Nuclear-armed North Korea revealed Wednesday that it has drafted a plan to strike the area near a major U.S. military base on the island of Guam with a barrage of missiles, state-run media said.
The North’s official Korean Central News Agency, quoting a spokesman for the military’s missile forces, said in a report that the country was seriously considering such a strike option after “frequent visits to the sky above South Korea” by U.S. strategic bombers in recent months.
“The KPA (Korean People’s Army) Strategic Force is now carefully examining the operational plan for making an enveloping fire at the areas around Guam … in order to contain the U.S. major military bases on Guam, including the Anderson Air Force Base,” the spokesman was quoted as saying.
Such a plan, which the report said was recommended by North Korean leader Kim Jong Un, would “send a serious warning signal to the U.S.”
The report said the plan would be examined and, once complete, “will be put into practice … once Kim Jong Un, supreme commander of the nuclear force of the DPRK, makes a decision.”
DPRK is the acronym for the North’s formal name, the Democratic People’s Republic of Korea.
“The execution of this plan will offer an occasion for the Yankees to be the first to experience the might of the strategic weapons of the DPRK,” the report said.
On Wednesday, the U.S. Pacific Air Forces said two B-1B bombers from Guam had joined their counterparts from the South Korean Air Force and Air Self-Defense Force in “sequenced bilateral missions” a day earlier.
The B-1Bs first flew into Japanese airspace, where they were joined by ASDF F-2 fighter jets, and then then flew over the Korean Peninsula, where they were joined by South Korean F-15 fighters, the U.S. Pacific Air Forces said in a statement. The B-1Bs then performed a pass over the Pilsung Range before leaving South Korean airspace and returning to Guam.
“How we train is how we fight and the more we interface with our allies, the better prepared we are to fight tonight,” the statement quoted an unidentified B-1B pilot as saying. “The B-1 is a long-range bomber that is well-suited for the maritime domain and can meet the unique challenges of the Pacific.”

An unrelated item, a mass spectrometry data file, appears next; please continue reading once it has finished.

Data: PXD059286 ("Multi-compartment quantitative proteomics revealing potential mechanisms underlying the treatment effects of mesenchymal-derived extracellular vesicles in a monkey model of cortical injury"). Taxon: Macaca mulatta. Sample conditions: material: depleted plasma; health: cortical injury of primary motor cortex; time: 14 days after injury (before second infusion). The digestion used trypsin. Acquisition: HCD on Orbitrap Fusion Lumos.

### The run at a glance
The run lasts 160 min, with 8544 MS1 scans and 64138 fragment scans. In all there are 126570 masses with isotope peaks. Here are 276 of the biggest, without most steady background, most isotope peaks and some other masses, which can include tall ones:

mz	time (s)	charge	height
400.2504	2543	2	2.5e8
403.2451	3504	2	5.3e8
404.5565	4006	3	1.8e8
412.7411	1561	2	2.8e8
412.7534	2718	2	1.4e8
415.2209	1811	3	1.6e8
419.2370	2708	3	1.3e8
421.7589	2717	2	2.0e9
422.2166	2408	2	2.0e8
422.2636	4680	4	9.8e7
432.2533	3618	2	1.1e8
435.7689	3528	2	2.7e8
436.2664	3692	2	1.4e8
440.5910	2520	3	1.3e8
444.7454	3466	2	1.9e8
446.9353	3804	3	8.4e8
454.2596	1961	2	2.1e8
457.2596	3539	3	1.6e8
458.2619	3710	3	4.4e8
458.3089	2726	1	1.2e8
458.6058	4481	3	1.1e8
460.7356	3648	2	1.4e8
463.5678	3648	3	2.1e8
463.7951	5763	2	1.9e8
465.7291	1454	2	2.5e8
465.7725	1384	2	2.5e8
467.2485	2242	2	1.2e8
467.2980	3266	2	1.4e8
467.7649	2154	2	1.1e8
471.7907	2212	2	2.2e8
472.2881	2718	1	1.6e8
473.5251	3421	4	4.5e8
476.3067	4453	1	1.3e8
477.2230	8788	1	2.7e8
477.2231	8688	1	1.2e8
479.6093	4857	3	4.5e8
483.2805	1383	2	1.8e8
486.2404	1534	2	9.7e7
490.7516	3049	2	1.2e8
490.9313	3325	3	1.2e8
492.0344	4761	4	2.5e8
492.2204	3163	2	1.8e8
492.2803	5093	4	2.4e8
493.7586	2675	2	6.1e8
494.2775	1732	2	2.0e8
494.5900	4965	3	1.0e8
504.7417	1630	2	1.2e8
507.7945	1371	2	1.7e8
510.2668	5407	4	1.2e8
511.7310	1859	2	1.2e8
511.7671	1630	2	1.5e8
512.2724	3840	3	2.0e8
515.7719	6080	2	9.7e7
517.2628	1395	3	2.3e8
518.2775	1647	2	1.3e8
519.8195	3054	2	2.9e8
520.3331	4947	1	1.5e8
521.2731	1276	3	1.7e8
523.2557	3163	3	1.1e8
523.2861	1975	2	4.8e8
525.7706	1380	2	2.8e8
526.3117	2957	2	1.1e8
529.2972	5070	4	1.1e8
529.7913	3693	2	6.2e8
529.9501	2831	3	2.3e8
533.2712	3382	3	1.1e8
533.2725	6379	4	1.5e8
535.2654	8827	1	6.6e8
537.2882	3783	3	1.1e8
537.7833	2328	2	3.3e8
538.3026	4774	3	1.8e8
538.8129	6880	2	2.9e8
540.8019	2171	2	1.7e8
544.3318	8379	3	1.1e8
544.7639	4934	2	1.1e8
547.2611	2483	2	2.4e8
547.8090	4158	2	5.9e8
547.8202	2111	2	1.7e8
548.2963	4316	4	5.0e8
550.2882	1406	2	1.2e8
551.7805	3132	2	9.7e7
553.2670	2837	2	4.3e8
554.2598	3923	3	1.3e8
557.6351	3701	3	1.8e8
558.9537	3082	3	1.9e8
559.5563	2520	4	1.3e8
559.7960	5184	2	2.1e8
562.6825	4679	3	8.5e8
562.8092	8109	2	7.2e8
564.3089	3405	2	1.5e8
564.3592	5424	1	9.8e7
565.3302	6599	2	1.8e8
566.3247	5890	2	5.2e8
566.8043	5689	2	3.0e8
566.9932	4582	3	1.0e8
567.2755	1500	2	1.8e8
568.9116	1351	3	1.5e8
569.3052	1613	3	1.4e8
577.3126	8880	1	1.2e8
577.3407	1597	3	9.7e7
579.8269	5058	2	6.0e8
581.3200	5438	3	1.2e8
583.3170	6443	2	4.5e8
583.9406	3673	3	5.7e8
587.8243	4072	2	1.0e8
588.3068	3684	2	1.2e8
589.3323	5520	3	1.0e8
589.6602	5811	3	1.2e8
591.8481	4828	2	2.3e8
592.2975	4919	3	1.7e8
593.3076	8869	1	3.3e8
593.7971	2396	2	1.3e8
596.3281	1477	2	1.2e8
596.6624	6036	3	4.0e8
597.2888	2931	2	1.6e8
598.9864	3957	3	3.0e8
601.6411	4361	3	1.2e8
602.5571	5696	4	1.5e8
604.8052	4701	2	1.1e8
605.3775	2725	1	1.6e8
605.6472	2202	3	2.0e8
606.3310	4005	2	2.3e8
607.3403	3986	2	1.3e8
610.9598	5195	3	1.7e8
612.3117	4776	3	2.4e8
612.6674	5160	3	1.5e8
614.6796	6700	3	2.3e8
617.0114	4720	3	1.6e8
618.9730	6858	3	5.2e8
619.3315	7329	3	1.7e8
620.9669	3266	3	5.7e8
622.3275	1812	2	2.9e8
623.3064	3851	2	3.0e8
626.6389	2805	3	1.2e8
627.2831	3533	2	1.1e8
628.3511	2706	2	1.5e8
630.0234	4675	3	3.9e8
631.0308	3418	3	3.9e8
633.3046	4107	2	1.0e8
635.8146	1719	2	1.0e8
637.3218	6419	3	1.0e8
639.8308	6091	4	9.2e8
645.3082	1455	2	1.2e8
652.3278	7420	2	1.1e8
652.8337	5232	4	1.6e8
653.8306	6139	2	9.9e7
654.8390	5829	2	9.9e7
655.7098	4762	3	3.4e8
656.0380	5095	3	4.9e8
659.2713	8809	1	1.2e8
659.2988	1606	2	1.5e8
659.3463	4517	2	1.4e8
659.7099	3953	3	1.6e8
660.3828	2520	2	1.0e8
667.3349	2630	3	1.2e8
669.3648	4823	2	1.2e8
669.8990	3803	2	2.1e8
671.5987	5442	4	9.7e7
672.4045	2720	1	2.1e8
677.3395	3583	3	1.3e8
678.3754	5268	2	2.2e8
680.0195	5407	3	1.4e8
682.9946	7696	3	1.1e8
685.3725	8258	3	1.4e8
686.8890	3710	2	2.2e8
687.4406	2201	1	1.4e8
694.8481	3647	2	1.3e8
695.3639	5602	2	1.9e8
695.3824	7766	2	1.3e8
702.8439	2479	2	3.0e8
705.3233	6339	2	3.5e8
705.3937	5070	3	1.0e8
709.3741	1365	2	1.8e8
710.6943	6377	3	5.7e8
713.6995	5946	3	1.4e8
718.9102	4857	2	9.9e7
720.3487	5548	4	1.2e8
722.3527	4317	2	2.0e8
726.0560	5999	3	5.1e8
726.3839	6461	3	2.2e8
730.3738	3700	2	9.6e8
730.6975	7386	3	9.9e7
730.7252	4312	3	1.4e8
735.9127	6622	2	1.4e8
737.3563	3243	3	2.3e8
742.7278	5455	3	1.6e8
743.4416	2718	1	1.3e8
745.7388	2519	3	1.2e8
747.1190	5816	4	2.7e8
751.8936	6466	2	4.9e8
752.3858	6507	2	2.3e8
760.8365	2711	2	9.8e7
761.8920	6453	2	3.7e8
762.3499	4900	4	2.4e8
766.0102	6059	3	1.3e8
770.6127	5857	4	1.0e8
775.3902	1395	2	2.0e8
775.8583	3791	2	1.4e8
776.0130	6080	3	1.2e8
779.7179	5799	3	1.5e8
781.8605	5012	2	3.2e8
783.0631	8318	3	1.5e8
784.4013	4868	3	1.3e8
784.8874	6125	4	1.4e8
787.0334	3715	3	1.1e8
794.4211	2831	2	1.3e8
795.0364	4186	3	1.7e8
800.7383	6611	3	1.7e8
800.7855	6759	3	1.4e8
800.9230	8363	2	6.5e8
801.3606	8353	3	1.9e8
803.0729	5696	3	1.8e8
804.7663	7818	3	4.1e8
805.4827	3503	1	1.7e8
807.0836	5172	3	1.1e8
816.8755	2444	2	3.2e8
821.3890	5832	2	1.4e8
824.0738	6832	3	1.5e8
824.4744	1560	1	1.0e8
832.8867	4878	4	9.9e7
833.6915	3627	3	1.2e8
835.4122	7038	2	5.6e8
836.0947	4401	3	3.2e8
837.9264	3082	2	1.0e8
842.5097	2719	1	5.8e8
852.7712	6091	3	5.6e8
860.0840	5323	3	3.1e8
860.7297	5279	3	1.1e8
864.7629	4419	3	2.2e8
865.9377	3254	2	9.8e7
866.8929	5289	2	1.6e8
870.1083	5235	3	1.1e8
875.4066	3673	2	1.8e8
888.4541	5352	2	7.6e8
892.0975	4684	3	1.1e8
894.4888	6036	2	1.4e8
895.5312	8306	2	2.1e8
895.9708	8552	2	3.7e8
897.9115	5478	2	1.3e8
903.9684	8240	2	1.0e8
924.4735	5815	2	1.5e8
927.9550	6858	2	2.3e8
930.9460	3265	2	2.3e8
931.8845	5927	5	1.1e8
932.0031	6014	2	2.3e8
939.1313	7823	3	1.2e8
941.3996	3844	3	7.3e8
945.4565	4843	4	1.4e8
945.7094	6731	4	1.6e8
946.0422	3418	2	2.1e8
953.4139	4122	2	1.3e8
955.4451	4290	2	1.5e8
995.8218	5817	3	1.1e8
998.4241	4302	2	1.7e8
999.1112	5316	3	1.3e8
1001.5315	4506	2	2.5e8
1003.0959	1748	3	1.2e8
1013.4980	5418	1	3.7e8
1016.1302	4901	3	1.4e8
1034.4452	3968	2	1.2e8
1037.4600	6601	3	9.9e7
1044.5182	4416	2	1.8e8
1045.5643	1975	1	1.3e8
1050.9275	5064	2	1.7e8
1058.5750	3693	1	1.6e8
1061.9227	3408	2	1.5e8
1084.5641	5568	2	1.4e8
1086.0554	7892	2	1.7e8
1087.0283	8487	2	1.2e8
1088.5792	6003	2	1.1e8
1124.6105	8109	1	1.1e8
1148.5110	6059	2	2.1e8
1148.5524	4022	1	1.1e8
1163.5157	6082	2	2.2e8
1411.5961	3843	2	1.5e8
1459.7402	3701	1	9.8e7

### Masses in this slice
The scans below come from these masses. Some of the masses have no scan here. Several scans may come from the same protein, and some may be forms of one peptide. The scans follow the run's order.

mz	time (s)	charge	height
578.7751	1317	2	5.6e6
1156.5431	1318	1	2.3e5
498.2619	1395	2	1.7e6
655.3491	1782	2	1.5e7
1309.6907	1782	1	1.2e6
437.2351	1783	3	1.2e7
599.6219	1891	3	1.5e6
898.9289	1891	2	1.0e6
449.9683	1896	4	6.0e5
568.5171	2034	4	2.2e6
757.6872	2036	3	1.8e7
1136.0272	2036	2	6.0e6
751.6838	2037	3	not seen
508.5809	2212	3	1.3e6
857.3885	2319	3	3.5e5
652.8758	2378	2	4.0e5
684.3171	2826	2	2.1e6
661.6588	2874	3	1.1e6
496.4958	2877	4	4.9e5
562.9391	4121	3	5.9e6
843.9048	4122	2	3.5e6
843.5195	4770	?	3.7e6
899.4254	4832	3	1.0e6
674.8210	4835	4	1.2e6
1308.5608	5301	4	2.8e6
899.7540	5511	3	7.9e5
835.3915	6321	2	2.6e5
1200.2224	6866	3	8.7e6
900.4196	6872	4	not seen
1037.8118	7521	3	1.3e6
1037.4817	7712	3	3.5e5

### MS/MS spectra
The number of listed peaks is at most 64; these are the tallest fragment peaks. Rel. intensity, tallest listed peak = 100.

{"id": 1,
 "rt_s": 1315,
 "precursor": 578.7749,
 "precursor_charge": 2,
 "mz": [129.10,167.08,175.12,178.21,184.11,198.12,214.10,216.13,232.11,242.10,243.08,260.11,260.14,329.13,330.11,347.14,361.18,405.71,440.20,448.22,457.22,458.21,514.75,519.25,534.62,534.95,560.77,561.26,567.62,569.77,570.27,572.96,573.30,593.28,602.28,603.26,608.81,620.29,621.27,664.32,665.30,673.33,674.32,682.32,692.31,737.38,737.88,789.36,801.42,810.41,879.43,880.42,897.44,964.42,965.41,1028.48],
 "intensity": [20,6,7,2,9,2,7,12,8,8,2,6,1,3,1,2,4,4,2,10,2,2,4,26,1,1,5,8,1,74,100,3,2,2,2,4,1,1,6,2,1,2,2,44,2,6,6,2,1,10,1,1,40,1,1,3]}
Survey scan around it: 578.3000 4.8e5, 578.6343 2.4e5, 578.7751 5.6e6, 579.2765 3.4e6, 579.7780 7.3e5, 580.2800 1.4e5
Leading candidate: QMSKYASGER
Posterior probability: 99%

In the KCNA dispatch, the North alluded to the bomber flight, blasting “the air pirates of Guam” for appearing “in the sky above South Korea to stage a mad-cap drill simulating an actual war.”
U.S. bomber flights over the Korean Peninsula are typically flown out of Guam. In August 2016, the U.S. Air Force deployed all three of its strategic bomber types to the island, announcing that B-1Bs, B-52s and B-2 stealth bombers had been operating simultaneously in the region for the first time.
On July 30, U.S. B-1Bs flying from Guam linked up with ASDF and South Korean fighter jets in a display of the allies’ ability to project “overwhelming force” after North Korea’s second successful test of an intercontinental ballistic missile.
Earlier that month, it sent two B-1B bombers from Guam to buzz the Korean Peninsula and train with the South Korean and Japanese air forces following the North’s first ICBM test.
The North Korean plan to strike Guam emerged as U.S. President Donald Trump threatened the isolated nation “with fire and fury like the world has never seen” after reports suggested it has cleared one of the final hurdles to being able to strike the United States with a nuclear-tipped missile.
The Washington Post reported Tuesday that the North has successfully produced a miniaturized nuclear warhead that can fit inside its missiles, according to a confidential U.S. intelligence assessment.
Citing the Defense Intelligence Agency report, the Post also said Pyongyang could have up to 60 nuclear weapons.
Japan’s Defense Ministry said in its annual white paper released Tuesday that Pyongyang has made “significant headway” in its nuclear arms development, citing its “possible” ability to develop miniaturized nuclear warheads.
The Pentagon refused to comment on the latest reports, but reiterated that the U.S. was committed to defending South Korea and Japan and sought “only the peaceful denuclearization of the Korean Peninsula.”
North Korea test-fired its second intercontinental ballistic missile in less than a month late last month, with experts concluding that the launch flew higher and longer than the first and now puts a large chunk of the United States — including Chicago and Los Angeles — within range of Pyongyang’s ever-improving weapons systems.